Good for the Family: The practice of blessing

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What do we think of when we think of a giving a blessing? Something a priest might do in church… or a wish for someone’s good health … a response to a sneeze. Blessings can and ought to be included in our everyday family life. The Catechism of the Catholic Church says, “Sacramentals derive from the baptismal priesthood: every baptized person is called to be a ‘blessing’ and to bless” (CCC, 1669).

Parents: You signed your child with the sign of the cross on the day of their Baptism. You can continue to do this on many occasions. In our home, we have a small Holy Water font next to our front and back doors. As we use it, we are asking for a blessing as we go and come.

I can easily say: “I love you. Have a good day,” as my child rushes out the door. However, a blessing doesn’t take much longer. Simply say “Dear God, bless ________________ (name), with ___________ (safety, knowledge, love, whatever is needed), as they ____________ (add the event). Then make the sign of the cross on their forehead.

Begin with a blessing

Beginnings are a wonderful time for blessings. One at the start of a new school year or the beginning of a new after-school activity fits easily into family life. When someone is sick at home, or dealing with an injury, a simple blessing for healing is a connection to the healing power of Jesus.

Ask God to bless you with calmness, patience, and fun as you begin a family car trip or vacation. A prayer of blessing during stressful times such as before a big exam, game or performance connects us to the power and gifts of the Holy Spirit.

Ask your children to bless you as you begin a new job or venture. Include a blessing when celebrating birthdays or anniversaries. End the day with a bedtime blessing for sweet dreams and angels to keep watch.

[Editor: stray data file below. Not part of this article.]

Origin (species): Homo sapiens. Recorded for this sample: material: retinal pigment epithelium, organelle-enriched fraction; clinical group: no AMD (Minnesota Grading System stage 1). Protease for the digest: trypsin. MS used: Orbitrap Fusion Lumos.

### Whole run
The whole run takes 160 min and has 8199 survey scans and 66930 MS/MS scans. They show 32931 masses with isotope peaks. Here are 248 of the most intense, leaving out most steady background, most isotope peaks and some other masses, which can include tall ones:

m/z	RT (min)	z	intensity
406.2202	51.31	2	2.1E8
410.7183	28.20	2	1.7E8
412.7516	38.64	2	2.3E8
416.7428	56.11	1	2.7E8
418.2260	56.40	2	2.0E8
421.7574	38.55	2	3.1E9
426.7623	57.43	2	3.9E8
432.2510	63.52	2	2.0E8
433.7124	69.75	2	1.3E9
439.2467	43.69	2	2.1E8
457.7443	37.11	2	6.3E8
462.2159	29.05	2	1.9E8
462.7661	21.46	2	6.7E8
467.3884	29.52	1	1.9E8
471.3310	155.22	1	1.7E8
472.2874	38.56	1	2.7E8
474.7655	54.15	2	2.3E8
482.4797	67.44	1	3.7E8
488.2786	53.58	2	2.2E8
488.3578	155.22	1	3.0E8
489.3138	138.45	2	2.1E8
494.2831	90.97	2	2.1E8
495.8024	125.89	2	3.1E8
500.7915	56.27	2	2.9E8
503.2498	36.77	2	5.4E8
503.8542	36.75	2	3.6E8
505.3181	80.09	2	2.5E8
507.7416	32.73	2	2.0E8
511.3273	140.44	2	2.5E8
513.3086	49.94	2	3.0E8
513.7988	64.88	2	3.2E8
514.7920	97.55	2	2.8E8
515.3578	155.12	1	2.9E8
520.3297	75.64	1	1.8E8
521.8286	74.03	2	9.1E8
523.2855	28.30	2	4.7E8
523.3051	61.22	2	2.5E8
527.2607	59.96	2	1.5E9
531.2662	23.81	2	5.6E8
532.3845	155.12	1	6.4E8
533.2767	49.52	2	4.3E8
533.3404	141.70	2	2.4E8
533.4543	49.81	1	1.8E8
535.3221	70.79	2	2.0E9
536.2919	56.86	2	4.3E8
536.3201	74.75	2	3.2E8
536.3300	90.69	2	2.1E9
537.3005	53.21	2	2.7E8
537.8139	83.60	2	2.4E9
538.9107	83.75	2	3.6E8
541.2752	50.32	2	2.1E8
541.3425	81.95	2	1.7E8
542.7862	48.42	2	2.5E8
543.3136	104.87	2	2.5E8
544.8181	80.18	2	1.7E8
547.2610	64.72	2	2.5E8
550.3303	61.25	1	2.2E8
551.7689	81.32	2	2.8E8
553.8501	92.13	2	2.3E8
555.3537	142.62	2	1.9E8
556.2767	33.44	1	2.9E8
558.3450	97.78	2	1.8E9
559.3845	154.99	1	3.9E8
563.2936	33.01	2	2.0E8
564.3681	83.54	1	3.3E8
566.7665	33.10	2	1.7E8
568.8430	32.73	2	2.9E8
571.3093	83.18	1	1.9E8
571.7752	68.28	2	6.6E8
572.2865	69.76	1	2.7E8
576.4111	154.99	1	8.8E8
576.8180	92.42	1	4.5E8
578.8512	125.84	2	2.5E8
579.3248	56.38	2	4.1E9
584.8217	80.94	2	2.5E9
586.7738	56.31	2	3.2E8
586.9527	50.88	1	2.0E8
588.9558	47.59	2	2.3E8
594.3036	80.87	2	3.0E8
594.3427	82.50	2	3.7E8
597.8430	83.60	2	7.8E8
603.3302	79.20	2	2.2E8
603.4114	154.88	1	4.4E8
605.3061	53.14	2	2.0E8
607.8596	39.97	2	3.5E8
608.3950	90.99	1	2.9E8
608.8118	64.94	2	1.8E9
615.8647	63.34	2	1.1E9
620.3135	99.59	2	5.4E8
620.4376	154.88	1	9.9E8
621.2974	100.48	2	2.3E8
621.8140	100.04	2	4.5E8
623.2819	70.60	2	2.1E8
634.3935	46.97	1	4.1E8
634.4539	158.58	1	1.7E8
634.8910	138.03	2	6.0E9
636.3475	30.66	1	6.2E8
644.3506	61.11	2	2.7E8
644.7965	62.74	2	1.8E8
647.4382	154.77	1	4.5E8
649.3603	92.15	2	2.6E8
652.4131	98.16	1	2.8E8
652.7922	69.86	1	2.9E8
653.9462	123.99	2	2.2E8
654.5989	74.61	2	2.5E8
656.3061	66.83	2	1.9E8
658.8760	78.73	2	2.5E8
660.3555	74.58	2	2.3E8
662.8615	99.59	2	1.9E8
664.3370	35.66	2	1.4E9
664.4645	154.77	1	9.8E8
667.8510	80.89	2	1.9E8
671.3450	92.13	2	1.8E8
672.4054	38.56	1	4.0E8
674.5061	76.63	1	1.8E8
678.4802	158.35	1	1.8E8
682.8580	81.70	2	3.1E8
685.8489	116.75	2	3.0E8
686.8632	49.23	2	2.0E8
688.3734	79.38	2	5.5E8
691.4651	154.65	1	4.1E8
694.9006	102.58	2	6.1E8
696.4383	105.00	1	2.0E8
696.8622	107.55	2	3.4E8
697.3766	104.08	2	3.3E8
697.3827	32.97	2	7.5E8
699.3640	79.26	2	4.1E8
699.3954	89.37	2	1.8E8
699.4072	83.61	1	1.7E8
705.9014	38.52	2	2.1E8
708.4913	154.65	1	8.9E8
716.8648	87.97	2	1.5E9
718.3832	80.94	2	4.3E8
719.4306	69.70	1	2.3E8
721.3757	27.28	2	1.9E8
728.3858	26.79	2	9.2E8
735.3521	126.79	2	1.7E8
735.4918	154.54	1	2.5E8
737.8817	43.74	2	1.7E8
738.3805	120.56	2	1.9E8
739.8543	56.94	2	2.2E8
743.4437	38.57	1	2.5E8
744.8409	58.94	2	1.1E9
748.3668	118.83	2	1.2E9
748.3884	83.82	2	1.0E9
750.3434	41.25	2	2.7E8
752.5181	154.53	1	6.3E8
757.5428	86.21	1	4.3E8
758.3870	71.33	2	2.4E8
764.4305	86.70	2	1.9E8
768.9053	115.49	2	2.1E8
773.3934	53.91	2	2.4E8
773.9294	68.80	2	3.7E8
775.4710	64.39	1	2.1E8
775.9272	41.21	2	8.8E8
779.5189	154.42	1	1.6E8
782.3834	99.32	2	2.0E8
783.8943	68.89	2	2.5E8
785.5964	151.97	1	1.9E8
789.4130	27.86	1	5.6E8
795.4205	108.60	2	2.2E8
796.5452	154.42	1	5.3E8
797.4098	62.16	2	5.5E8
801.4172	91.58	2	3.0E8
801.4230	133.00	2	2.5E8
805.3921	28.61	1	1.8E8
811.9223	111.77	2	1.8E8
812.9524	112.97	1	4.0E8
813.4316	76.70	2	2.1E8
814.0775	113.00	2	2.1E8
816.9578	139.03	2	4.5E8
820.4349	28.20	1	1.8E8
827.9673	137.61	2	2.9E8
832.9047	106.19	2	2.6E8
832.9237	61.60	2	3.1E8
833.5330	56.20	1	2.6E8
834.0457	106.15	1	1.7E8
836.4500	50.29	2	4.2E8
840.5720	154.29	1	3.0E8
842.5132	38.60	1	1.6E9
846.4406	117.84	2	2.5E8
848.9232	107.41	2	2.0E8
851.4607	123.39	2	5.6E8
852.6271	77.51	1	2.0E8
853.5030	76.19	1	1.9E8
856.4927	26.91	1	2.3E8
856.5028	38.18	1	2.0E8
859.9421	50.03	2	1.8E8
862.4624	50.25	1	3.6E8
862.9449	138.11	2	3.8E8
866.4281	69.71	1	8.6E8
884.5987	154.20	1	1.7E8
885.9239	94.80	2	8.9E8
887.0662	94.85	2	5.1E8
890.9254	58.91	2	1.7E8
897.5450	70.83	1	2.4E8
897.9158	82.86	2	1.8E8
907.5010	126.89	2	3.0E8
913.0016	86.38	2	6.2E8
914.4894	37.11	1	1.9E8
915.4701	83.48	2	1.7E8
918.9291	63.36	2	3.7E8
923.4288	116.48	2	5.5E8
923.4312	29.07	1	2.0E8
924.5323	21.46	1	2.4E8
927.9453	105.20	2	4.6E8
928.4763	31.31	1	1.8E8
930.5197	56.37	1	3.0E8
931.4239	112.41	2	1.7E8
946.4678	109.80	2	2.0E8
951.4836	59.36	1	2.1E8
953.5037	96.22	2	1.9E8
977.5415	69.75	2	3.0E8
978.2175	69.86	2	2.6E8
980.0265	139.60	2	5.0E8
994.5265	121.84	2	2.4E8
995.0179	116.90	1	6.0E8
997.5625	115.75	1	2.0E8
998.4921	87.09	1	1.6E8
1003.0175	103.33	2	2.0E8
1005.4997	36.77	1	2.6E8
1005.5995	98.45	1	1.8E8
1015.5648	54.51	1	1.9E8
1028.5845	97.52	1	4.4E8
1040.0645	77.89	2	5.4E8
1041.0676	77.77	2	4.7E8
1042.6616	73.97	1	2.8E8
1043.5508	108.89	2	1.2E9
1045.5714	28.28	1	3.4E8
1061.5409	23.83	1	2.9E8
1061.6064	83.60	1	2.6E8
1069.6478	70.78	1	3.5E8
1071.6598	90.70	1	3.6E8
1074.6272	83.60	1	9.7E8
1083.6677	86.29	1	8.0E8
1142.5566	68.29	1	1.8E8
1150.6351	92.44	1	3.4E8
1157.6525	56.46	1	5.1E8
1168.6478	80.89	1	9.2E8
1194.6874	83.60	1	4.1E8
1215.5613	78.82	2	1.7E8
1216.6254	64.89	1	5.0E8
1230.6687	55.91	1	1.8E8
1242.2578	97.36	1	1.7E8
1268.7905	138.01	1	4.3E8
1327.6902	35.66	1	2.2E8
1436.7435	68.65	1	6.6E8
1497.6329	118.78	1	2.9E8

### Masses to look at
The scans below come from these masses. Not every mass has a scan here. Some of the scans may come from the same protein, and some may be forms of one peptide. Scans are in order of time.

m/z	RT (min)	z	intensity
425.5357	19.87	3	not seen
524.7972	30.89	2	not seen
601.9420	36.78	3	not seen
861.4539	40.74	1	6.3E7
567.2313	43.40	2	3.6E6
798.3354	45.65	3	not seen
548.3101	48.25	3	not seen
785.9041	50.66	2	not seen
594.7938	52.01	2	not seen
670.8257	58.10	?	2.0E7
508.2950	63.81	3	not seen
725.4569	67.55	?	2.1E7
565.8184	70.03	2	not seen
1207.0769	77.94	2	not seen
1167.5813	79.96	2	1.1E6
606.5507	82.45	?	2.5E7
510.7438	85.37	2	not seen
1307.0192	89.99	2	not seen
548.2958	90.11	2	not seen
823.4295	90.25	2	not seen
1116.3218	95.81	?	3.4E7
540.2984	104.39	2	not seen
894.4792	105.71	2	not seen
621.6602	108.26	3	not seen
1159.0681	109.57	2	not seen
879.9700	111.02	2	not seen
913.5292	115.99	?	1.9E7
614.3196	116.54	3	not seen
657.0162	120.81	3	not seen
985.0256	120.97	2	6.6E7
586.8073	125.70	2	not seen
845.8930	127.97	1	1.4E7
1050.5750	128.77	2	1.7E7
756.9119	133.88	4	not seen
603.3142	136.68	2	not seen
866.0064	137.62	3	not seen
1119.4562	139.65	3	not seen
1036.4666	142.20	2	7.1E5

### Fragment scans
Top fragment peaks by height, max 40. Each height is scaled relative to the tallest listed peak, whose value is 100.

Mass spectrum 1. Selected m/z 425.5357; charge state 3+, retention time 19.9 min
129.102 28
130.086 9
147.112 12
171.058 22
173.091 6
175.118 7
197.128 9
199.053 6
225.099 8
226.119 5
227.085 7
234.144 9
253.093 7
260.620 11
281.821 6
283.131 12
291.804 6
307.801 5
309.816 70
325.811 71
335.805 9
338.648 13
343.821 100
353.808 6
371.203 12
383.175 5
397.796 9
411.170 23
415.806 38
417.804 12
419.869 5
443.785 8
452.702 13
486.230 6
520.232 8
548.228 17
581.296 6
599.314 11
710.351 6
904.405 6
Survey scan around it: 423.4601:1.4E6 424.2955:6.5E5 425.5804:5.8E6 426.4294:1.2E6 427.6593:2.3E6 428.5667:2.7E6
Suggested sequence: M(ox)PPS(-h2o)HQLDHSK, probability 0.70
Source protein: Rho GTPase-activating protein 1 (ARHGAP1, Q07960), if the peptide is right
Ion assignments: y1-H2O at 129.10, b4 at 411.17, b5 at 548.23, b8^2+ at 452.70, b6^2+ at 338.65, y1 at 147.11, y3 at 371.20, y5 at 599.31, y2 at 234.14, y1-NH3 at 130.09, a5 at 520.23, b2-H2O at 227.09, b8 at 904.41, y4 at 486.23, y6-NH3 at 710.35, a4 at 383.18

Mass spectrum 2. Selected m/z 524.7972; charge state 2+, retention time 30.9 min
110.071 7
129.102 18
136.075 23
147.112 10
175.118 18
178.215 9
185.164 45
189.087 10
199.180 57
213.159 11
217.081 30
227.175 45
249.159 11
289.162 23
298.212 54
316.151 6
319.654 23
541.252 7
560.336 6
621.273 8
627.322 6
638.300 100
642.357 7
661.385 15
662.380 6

Bless what’s meaningful to us, great and small

We can bless objects also. Saying grace before a meal asks God to bless the food. Perhaps your child brought home a blessing for the Christmas tree or Advent wreath. Many people pray the Epiphany blessing, using chalk to write the year in Roman numerals above the door of their home. Some holiday traditions bless special bread to be shared with everyone at the Christmas or Easter meal. You can bless a new backpack, new skateboard, new phone or anything new. I know a father who blessed both his son and the car when his child got a driver’s license. Simply say, “God bless this ___________. May it be a source of ____________ for _____________.” If you want, sprinkle the item with a little Holy Water or water you bless for this purpose.

A blessing need not be any more awkward than a hug. It is a sign of love and God’s presence. Others present may be touched and blessed also. Holding our newborn grandson for the first time, my husband made a small cross on his forehead and said, “God bless you little one.” There wasn’t a dry eye in the room.


Eileen Morgan has worked in the field of catechetics since 1980 as Director or Coordinator of Faith Formation in diverse types of parishes. As a Master Catechist for the Diocese of San Diego and the Diocese of San Bernardino, she developed youth and adult retreats, catechist education and certification courses, and models for Family Catechesis for Sacrament preparation and primary grade catechesis. She continues to offer workshops today.

Image credit: Anastasia Gevko / Shutter Stock 640441333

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